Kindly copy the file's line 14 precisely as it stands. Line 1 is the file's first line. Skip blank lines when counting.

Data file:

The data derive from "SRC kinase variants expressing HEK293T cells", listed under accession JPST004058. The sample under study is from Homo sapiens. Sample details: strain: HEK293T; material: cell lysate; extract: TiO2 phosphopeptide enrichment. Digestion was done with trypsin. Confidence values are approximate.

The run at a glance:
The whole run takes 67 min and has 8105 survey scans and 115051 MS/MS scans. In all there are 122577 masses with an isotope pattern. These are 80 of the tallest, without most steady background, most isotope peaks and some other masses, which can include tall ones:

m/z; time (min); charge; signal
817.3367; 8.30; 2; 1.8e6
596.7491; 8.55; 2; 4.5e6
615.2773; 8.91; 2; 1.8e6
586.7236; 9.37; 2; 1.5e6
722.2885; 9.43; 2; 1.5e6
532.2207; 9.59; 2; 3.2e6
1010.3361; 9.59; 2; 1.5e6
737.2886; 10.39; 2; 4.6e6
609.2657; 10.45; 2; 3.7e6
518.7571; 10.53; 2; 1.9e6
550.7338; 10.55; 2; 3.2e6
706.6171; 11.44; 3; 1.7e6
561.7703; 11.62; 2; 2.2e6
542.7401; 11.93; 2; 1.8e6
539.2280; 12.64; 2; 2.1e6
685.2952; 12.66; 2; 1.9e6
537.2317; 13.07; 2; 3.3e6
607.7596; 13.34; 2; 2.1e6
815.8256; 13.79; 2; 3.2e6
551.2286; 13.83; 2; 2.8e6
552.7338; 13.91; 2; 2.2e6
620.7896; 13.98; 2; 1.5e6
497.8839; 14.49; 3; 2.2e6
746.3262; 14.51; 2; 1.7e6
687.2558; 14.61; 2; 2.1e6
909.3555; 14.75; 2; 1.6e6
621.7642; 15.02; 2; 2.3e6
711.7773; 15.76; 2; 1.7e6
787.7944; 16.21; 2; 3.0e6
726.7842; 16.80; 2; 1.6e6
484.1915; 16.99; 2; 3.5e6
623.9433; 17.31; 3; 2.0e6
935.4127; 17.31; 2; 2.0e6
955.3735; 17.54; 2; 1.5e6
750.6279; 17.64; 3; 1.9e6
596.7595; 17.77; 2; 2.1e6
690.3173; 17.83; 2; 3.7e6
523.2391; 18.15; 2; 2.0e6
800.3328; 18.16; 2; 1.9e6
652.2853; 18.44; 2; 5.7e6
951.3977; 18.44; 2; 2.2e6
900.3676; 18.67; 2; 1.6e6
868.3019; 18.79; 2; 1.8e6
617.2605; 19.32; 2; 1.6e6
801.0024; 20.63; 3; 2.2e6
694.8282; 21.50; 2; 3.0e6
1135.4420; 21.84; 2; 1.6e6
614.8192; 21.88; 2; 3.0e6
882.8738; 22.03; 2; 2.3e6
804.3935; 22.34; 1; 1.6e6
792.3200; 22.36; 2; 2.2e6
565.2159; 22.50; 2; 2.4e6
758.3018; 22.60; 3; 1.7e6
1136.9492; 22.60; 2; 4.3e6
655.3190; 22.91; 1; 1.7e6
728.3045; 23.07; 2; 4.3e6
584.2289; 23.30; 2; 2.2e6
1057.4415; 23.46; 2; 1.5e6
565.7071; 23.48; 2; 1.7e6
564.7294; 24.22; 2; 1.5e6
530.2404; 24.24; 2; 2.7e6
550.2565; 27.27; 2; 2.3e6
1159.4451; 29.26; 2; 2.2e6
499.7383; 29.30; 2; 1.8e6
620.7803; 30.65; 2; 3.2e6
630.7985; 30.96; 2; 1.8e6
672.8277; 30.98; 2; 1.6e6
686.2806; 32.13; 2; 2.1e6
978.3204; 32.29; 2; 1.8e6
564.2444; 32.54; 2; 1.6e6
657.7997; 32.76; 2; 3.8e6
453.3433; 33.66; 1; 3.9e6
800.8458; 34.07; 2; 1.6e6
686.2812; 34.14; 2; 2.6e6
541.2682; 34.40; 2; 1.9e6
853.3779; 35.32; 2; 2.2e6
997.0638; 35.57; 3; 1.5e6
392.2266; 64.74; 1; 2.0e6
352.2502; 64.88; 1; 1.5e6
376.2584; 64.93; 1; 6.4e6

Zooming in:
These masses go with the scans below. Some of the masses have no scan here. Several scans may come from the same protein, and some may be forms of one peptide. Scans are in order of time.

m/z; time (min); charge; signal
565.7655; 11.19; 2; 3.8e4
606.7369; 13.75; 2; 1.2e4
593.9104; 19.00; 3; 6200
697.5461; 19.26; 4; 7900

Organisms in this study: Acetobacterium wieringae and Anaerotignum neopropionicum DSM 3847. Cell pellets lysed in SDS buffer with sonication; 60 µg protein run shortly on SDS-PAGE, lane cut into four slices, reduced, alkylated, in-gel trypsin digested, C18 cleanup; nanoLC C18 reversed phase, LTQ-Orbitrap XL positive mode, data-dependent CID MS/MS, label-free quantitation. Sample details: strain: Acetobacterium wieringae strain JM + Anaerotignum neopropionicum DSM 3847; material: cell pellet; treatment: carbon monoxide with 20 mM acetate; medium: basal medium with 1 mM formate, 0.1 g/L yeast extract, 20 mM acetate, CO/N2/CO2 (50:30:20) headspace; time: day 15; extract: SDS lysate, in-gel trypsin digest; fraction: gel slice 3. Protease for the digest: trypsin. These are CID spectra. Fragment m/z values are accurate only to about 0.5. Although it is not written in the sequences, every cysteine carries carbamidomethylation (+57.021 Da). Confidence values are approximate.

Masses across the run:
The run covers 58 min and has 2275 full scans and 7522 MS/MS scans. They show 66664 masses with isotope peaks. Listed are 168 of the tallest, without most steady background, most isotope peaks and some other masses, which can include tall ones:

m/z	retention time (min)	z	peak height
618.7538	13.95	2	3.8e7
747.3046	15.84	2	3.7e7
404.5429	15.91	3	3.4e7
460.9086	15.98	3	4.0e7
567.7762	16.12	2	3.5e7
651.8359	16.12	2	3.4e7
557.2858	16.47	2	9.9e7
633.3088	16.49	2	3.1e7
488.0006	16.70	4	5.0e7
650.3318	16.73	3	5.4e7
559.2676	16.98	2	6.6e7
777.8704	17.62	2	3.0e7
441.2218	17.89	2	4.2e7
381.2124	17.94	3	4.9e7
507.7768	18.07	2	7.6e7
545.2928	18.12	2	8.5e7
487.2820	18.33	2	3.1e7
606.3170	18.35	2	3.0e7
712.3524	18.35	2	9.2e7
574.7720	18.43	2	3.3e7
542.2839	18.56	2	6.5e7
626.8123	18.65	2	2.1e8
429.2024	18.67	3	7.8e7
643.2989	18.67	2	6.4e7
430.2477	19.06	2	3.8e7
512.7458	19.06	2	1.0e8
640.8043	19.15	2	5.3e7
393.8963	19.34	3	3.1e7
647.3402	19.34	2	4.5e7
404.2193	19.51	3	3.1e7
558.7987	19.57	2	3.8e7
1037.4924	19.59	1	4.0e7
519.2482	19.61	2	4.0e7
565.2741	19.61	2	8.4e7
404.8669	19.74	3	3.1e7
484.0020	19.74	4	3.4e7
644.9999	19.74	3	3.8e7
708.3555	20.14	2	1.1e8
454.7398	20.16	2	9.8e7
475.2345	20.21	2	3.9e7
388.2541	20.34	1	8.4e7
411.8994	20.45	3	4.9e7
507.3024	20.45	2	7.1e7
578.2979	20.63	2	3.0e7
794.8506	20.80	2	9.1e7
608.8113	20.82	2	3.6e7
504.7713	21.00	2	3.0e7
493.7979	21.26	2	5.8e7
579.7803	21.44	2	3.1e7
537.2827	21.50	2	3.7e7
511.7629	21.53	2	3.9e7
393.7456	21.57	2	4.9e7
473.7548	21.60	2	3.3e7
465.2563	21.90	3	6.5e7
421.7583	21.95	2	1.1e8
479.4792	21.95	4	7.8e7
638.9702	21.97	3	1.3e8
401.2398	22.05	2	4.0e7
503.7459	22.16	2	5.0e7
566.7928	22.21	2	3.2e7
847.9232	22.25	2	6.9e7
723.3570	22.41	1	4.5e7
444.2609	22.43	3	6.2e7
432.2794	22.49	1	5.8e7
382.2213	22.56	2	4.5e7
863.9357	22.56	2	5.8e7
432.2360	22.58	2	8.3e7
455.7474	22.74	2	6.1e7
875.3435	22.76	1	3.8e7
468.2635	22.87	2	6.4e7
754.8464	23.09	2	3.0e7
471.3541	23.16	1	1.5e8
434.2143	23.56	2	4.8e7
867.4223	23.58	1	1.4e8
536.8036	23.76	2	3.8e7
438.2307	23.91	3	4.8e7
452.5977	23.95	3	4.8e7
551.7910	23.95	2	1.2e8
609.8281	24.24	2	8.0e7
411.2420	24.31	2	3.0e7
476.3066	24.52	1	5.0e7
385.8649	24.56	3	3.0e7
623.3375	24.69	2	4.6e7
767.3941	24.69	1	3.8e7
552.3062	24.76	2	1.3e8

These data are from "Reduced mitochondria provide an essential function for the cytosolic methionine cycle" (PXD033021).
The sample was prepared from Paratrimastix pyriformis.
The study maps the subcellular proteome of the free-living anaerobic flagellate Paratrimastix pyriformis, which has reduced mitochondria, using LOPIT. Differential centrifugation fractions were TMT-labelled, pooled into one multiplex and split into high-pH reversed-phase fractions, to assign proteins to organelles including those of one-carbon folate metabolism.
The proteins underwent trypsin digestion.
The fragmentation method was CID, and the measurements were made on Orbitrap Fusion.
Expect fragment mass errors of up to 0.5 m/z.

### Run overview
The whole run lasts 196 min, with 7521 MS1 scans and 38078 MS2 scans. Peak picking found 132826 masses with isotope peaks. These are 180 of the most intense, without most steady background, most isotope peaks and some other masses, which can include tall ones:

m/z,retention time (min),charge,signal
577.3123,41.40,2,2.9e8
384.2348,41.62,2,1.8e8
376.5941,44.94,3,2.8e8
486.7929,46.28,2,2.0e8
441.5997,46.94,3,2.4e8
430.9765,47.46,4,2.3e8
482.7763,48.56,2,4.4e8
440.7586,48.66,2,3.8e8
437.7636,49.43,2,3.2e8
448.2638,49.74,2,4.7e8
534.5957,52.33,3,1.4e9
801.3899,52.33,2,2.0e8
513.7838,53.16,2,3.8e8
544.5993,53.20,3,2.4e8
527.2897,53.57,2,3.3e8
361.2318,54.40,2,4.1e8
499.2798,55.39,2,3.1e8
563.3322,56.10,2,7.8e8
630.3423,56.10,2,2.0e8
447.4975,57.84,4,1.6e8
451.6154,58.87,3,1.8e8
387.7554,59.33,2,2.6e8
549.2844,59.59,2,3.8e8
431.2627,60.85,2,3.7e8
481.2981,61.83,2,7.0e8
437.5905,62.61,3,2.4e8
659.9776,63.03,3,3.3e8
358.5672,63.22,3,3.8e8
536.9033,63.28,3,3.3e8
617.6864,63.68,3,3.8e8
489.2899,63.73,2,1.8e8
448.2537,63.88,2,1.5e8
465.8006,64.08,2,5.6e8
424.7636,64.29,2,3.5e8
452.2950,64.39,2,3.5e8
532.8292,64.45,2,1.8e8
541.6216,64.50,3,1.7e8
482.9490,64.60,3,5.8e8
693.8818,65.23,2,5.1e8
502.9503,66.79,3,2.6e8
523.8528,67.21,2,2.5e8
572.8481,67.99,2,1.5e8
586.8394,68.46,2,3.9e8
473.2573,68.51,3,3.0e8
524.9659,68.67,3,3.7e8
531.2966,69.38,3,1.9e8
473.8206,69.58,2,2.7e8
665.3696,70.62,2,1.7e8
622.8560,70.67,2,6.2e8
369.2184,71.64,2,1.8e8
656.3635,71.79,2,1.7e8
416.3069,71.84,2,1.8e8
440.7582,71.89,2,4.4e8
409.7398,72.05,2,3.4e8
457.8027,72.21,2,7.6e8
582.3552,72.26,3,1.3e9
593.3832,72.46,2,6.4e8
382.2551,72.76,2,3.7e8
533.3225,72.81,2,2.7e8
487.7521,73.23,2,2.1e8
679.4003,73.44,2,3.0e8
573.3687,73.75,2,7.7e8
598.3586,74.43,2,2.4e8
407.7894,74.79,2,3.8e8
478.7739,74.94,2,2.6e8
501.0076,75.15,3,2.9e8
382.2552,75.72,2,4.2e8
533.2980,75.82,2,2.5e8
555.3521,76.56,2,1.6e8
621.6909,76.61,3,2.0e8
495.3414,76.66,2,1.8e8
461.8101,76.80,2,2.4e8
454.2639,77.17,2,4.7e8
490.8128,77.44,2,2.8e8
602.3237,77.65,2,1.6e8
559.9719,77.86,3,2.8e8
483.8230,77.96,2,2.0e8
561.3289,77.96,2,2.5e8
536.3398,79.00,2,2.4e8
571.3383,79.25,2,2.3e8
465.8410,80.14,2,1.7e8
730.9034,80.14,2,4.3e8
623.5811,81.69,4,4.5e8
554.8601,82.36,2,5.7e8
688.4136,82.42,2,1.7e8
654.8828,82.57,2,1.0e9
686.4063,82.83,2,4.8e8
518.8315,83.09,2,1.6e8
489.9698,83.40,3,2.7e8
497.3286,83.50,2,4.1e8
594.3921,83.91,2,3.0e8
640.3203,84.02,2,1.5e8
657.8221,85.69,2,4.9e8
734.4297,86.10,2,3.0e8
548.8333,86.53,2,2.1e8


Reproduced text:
518.7571; 10.53; 2; 1.9e6